While little has been written or said about the strategy, this initiative must be applauded loud and long. We know that approximately 1 in 7 children experience mental health issues. This number is rising. It is increasingly obvious that anxiety has become the common cold of mental health disorders, with children as young as four routinely diagnosed with some form of anxiety, and the numbers of children taking medication for mental health issues (such as depression, ADHD, and anxiety) continuing to rise. Half of all mental health conditions in adulthood emerge by the time a child is 14.

Supporting children by supporting their parents

We also know that effective programs for supporting parents have positive impact. We can reduce depression by over 20% by providing the right support as prevention. Government intervention that includes preventive screening to identify mental health issues early is vital. But what may be even more helpful is Government education and incentives aimed at supporting families as they seek to raise their children resilient. For example:

Paid parental leave during the vulnerable transition to parenthood and its attendant risks of post-natal depression (for both mums and dads) would support families and provide a powerful support structure to assist families at the arrival of a new child. Economic pressures force parents to make decisions that are rarely in the best interests of either the child or parents as they rush back to work to meet financial obligations.

Supporting children by reducing pressure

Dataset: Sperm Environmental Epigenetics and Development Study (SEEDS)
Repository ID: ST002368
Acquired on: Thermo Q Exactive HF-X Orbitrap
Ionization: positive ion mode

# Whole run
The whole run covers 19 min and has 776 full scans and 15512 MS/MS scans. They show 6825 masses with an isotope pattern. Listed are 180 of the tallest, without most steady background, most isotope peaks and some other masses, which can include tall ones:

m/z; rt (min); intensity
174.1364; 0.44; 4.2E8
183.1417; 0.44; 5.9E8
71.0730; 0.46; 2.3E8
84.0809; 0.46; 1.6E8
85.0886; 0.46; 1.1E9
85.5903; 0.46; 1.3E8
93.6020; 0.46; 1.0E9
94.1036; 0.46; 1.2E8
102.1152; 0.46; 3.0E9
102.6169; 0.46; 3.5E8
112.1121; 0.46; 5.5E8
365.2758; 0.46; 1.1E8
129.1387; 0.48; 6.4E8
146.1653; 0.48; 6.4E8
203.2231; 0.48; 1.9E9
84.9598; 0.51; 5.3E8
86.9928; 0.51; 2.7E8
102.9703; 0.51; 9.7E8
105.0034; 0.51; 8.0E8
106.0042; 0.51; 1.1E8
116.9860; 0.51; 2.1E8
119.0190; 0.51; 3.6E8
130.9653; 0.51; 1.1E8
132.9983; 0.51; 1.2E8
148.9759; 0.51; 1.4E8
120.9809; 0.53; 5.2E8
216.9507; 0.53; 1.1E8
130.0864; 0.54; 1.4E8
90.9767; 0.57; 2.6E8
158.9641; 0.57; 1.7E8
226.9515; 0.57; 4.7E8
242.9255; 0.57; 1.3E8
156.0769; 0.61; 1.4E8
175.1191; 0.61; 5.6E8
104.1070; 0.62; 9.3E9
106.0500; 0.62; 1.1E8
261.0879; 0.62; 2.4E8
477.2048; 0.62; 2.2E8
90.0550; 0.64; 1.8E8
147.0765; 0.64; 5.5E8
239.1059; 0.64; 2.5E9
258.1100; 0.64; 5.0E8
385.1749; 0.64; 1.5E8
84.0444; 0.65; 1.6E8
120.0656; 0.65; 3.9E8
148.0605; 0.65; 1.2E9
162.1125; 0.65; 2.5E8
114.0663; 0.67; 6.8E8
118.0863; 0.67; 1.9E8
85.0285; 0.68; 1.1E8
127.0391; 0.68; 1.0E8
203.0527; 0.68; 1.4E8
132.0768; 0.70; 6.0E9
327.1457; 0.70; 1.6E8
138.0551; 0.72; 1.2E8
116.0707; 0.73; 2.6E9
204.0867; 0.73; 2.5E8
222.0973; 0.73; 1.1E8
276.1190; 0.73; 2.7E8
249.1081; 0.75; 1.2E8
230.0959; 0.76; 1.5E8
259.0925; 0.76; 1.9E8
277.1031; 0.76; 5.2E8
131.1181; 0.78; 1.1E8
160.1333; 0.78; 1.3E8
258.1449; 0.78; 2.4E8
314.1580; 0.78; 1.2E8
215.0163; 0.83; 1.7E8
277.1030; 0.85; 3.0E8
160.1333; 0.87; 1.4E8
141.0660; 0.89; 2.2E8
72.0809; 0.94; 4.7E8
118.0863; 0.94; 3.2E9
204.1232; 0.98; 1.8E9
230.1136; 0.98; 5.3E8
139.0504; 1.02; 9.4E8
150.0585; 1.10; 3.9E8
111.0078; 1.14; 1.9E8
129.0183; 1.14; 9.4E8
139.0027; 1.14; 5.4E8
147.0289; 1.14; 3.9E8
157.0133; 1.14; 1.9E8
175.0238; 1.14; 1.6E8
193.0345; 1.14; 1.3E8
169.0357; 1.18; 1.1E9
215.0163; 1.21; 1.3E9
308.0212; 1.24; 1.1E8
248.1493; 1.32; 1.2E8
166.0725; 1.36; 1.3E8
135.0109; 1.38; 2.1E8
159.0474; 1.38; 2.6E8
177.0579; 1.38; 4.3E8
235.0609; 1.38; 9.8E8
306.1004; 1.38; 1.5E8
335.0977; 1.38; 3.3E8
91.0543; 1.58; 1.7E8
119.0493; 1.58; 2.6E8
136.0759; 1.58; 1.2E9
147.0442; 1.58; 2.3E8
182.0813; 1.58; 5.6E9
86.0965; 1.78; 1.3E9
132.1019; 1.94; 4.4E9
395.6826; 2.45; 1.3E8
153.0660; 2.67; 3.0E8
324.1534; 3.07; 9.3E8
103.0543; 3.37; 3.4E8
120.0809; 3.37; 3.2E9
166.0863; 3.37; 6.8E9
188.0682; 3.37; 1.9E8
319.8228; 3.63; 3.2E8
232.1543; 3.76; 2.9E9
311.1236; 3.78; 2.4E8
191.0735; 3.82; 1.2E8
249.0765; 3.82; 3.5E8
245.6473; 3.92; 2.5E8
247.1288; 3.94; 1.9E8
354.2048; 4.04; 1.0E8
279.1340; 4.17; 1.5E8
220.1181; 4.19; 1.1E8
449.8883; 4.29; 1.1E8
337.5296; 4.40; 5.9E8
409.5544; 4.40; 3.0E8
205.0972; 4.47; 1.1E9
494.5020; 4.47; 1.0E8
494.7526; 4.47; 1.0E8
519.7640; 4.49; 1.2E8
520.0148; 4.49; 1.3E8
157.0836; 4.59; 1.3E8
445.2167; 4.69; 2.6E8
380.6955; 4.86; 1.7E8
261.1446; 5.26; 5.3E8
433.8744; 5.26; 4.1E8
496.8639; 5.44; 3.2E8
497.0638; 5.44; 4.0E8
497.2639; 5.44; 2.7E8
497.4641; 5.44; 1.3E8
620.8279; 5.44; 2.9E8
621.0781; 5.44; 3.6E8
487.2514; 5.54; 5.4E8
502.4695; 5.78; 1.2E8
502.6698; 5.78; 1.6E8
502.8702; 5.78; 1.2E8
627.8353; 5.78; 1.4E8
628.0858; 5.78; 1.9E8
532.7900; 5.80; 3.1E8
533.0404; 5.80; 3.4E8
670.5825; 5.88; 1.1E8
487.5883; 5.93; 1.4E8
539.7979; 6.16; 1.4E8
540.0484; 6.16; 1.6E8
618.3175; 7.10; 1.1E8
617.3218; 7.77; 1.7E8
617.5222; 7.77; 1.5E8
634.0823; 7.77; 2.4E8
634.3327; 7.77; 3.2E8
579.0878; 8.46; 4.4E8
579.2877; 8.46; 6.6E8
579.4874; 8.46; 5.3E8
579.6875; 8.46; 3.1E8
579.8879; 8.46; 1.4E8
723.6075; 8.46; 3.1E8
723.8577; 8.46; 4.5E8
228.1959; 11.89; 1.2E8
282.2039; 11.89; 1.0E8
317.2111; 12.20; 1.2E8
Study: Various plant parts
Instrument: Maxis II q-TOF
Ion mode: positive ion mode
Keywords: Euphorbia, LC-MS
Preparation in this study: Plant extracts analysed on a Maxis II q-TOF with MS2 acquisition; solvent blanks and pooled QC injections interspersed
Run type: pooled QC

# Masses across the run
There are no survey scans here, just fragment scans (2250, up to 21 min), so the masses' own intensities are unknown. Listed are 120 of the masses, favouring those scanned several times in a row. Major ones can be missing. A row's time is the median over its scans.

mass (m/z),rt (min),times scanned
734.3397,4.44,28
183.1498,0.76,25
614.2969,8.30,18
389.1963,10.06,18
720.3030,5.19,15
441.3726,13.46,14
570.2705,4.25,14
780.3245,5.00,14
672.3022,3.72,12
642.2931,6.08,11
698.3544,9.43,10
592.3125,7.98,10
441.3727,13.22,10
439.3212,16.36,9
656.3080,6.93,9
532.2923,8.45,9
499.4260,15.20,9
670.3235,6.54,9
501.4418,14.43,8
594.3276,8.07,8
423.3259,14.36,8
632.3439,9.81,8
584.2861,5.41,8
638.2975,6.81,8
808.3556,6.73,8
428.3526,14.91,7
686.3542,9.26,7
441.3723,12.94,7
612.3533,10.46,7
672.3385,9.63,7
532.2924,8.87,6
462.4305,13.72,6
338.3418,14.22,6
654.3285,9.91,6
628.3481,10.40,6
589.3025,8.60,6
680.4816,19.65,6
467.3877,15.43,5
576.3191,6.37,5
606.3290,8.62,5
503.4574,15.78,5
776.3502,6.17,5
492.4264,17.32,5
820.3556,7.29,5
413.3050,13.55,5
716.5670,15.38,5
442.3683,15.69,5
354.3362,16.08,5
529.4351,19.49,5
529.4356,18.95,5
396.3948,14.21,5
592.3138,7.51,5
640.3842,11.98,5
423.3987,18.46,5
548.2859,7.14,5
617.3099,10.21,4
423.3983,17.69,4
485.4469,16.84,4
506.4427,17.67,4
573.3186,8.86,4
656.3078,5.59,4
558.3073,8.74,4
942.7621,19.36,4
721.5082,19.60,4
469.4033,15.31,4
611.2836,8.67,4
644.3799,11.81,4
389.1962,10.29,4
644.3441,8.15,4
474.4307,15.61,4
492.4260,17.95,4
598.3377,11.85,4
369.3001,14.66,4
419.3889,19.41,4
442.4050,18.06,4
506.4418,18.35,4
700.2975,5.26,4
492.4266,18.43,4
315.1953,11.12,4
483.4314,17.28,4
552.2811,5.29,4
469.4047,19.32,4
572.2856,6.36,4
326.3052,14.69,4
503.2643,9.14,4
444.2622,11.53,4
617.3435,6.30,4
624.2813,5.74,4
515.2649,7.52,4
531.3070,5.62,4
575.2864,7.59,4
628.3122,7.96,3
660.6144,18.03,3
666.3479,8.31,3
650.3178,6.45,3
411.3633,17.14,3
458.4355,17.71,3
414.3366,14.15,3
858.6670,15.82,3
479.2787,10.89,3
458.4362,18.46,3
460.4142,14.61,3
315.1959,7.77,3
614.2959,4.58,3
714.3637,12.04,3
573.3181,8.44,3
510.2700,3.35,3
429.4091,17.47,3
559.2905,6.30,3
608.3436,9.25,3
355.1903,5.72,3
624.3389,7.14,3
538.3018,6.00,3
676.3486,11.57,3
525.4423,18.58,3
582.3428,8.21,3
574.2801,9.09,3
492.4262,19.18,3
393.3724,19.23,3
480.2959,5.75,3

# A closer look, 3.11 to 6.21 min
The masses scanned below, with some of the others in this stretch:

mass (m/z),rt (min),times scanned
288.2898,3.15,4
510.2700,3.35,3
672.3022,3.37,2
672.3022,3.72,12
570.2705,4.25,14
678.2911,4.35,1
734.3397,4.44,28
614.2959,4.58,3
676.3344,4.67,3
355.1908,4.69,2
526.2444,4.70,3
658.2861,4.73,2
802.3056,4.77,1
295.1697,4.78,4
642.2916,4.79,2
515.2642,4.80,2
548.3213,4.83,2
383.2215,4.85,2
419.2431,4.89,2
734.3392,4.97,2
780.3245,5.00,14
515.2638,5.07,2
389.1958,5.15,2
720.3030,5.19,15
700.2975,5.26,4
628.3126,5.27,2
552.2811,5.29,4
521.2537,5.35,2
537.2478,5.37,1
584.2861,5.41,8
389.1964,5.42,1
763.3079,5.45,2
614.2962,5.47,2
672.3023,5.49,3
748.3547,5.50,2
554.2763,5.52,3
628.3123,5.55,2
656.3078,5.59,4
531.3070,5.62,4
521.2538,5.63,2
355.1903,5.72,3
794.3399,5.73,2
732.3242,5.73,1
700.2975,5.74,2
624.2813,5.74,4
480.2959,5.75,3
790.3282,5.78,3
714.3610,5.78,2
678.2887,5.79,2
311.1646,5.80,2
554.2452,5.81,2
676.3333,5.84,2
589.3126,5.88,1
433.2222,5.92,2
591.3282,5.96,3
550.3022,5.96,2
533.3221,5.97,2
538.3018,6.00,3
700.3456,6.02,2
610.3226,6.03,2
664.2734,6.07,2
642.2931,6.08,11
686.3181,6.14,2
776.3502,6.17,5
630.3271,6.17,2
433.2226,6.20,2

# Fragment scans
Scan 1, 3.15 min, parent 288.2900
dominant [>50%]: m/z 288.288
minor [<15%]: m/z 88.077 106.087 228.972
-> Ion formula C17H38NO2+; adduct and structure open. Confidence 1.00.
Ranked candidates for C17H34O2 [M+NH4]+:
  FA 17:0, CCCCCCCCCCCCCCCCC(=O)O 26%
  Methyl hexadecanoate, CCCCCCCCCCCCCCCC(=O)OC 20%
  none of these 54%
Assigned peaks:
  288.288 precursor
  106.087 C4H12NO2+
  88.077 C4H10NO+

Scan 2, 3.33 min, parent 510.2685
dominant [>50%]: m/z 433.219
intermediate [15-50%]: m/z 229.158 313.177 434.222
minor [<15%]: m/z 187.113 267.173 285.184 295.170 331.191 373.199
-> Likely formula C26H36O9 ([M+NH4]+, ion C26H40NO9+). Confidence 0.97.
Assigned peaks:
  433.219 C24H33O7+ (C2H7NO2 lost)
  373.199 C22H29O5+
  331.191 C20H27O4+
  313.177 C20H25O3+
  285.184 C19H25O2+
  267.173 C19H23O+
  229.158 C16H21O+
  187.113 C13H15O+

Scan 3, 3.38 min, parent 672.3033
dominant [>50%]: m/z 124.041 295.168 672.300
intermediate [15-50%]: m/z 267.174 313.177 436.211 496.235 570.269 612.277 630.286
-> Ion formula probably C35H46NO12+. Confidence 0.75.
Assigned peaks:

The Federal Government could also encourage states to make changes to early childhood and early school years curricula to encourage more play and reduce (or eliminate) formal testing of children up until at least Grade 4. The Western Australian State School Teacher’s Union is actively campaigning for more physical activity and play-based learning in the early years because we know this approach encourages better mental health and improved academic outcomes in children. Shifting away from homework in the early years would also be helpful in reducing stress and anxiety, and encouraging wellbeing.

Building and protecting the family

The Federal Government’s Raising Children Network offers useful resources for parents. But the most useful focus for the Government would be to focus on initiatives and strategies that build and protect the family. This is because Government initiatives can support, but never replace, the protective factors for wellbeing necessary to raise children resilient.

Creating a healthy parenting environment is a significant protective factor. Parents who experience mental illness are at greater risk of developing disruptive attachment patterns with their children which can negatively impact on that child’s mental health. Moreover, research indicates that there is often an intergenerational transmission of mental illness. By providing skills and resources to assist parents to manage their mental health more effectively, children will be more likely to be born into families that can flourish.